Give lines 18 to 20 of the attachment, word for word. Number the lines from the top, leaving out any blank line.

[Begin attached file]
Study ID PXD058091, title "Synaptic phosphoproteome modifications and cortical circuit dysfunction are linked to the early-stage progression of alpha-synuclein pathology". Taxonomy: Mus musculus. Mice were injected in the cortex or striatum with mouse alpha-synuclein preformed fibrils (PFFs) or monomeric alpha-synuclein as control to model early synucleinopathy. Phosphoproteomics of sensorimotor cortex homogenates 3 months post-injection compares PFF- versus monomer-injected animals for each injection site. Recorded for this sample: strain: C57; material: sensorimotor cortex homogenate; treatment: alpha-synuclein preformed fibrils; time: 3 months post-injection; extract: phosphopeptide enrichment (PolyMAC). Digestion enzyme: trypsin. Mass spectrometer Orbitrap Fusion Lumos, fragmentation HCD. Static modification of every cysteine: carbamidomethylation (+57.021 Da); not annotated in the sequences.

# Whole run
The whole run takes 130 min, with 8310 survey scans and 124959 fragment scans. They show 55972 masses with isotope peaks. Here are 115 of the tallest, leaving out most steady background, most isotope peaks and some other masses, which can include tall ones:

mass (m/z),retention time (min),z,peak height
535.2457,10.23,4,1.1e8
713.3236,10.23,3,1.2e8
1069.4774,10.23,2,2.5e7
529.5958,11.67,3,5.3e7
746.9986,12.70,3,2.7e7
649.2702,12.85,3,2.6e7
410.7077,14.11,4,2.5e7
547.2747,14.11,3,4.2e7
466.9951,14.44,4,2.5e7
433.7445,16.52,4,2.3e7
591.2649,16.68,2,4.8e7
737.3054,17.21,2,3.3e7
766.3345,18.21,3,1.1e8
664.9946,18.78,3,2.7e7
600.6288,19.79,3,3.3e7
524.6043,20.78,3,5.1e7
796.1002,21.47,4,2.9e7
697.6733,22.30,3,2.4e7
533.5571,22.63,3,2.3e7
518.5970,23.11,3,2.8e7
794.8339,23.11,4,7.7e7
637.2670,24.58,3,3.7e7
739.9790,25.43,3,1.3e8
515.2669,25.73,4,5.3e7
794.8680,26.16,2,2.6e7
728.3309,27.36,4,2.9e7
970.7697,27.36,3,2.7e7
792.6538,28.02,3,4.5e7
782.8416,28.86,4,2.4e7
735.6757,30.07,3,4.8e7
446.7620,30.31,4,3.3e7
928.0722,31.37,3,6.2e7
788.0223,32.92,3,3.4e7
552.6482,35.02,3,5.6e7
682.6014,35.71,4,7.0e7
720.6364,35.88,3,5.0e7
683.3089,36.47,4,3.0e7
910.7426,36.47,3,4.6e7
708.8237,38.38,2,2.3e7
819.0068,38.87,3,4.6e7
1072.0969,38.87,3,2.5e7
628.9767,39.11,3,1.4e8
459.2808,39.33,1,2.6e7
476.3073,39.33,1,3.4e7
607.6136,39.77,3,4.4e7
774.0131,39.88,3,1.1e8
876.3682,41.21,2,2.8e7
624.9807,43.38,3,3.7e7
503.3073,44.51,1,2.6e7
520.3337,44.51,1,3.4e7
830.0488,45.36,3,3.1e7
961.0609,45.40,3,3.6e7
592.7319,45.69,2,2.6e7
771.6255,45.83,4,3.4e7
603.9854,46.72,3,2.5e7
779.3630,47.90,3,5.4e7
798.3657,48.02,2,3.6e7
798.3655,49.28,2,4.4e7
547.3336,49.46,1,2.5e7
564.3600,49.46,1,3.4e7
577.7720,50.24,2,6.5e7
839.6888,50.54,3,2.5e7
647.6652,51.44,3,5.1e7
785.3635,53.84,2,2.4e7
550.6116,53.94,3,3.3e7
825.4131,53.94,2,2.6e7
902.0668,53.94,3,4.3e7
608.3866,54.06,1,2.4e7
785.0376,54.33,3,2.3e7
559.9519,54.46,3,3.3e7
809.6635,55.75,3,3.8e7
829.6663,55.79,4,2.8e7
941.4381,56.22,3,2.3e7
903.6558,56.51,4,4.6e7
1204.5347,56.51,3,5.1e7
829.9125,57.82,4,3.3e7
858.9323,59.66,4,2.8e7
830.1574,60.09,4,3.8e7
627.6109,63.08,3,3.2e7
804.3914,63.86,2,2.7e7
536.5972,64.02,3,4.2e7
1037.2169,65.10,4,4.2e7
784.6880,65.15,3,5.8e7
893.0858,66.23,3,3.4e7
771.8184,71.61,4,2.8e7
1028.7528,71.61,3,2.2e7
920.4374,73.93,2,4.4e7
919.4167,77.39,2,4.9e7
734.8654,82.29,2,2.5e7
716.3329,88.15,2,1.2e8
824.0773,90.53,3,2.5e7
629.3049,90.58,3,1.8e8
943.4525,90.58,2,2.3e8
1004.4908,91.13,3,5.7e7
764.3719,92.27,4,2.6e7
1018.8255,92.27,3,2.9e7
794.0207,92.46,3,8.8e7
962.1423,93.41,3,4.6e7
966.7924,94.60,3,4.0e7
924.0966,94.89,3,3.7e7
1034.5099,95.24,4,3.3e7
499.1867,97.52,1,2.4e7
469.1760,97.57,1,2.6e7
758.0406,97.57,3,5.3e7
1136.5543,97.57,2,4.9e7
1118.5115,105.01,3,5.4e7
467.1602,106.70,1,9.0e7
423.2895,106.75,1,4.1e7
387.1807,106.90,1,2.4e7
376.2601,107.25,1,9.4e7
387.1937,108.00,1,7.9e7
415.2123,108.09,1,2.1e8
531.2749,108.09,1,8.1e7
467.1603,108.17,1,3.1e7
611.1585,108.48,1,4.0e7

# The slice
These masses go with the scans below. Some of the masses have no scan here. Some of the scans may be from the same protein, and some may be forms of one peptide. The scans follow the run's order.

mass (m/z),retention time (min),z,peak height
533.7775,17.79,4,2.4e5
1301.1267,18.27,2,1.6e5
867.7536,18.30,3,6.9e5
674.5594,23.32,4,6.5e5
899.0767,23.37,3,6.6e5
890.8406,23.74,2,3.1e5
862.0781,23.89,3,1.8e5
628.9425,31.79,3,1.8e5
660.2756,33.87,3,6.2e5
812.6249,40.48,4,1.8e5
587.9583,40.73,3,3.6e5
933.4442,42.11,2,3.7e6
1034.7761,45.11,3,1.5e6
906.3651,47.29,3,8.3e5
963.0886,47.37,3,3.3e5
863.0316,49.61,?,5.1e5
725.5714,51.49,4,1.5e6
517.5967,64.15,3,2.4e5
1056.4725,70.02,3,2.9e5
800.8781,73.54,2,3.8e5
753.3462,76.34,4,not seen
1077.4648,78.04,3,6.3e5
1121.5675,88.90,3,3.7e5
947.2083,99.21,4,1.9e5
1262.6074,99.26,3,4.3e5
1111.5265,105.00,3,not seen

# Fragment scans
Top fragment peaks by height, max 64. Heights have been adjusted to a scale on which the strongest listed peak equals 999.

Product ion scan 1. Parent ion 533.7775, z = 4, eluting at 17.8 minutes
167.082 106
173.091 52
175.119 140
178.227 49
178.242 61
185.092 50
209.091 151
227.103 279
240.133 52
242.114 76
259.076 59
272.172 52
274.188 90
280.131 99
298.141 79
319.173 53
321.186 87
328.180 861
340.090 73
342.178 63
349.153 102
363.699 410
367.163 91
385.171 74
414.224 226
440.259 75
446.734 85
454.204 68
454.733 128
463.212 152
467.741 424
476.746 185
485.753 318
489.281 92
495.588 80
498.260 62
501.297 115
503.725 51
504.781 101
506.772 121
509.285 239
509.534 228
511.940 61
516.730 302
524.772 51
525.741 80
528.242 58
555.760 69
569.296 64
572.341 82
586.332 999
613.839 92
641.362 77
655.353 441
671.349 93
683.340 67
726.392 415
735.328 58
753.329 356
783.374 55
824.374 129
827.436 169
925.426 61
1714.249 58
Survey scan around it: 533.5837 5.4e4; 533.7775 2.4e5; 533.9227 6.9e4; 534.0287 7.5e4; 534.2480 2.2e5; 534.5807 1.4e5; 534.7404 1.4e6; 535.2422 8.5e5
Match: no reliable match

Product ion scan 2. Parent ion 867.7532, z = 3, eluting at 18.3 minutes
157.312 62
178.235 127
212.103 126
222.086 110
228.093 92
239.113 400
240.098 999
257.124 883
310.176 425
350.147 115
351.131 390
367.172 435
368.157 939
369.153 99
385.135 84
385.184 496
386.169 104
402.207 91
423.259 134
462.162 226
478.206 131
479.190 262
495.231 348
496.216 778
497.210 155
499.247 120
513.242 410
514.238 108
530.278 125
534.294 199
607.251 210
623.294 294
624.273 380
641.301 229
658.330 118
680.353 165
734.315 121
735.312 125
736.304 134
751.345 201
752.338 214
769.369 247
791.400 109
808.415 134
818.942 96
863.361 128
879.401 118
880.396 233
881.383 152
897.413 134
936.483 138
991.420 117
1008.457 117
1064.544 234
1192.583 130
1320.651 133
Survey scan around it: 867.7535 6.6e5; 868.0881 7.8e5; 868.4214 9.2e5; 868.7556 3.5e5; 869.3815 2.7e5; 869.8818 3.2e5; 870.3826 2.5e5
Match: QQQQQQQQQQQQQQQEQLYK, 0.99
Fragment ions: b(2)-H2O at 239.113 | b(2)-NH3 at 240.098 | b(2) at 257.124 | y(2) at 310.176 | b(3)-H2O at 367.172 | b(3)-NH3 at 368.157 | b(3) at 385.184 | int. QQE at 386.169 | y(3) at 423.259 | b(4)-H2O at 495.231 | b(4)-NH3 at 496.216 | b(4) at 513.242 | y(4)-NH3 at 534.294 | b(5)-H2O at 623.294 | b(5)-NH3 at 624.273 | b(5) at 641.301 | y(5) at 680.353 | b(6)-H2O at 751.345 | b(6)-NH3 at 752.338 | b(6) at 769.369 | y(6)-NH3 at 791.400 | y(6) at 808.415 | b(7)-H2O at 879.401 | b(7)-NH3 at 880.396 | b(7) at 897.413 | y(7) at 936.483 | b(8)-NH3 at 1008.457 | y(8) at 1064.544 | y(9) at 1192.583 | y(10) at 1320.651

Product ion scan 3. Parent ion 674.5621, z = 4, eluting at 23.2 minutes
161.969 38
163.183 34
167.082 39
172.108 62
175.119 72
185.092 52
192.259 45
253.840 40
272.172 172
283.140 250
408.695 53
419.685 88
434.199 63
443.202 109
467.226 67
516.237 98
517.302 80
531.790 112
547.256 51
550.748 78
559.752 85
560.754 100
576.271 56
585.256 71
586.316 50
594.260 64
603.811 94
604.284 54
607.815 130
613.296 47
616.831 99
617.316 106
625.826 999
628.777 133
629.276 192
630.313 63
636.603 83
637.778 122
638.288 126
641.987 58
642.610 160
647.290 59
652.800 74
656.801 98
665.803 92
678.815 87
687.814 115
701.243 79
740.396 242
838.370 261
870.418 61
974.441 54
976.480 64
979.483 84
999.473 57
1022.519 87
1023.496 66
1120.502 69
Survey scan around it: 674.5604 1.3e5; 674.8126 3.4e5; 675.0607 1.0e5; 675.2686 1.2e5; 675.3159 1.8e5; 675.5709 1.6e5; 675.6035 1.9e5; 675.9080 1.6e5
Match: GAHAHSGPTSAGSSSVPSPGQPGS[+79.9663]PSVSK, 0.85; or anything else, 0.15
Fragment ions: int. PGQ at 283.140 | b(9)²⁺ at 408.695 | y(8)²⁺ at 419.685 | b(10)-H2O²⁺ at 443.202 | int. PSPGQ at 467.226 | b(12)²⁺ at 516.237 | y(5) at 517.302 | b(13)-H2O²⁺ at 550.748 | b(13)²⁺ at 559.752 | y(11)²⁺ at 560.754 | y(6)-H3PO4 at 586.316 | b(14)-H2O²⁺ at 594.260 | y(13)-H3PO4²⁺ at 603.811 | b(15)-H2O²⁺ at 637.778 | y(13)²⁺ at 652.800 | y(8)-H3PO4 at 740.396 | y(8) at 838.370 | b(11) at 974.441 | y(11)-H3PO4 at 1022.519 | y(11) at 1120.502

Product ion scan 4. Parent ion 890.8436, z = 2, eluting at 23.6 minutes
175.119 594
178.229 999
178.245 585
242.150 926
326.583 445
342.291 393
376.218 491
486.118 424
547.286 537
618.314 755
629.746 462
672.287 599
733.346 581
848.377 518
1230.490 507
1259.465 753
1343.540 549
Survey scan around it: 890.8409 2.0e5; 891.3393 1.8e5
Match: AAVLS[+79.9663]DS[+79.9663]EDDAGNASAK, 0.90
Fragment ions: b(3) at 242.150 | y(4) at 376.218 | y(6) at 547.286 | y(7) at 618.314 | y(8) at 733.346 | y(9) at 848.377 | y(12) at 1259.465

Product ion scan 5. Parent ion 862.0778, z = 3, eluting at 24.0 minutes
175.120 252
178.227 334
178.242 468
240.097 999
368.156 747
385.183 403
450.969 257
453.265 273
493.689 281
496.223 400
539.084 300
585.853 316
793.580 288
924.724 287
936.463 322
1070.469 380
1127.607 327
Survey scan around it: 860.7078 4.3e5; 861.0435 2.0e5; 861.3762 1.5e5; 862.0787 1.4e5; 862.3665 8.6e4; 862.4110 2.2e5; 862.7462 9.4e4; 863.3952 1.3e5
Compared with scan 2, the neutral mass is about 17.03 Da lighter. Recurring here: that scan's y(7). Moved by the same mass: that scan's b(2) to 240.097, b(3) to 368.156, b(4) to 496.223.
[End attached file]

664.9946,18.78,3,2.7e7
600.6288,19.79,3,3.3e7
524.6043,20.78,3,5.1e7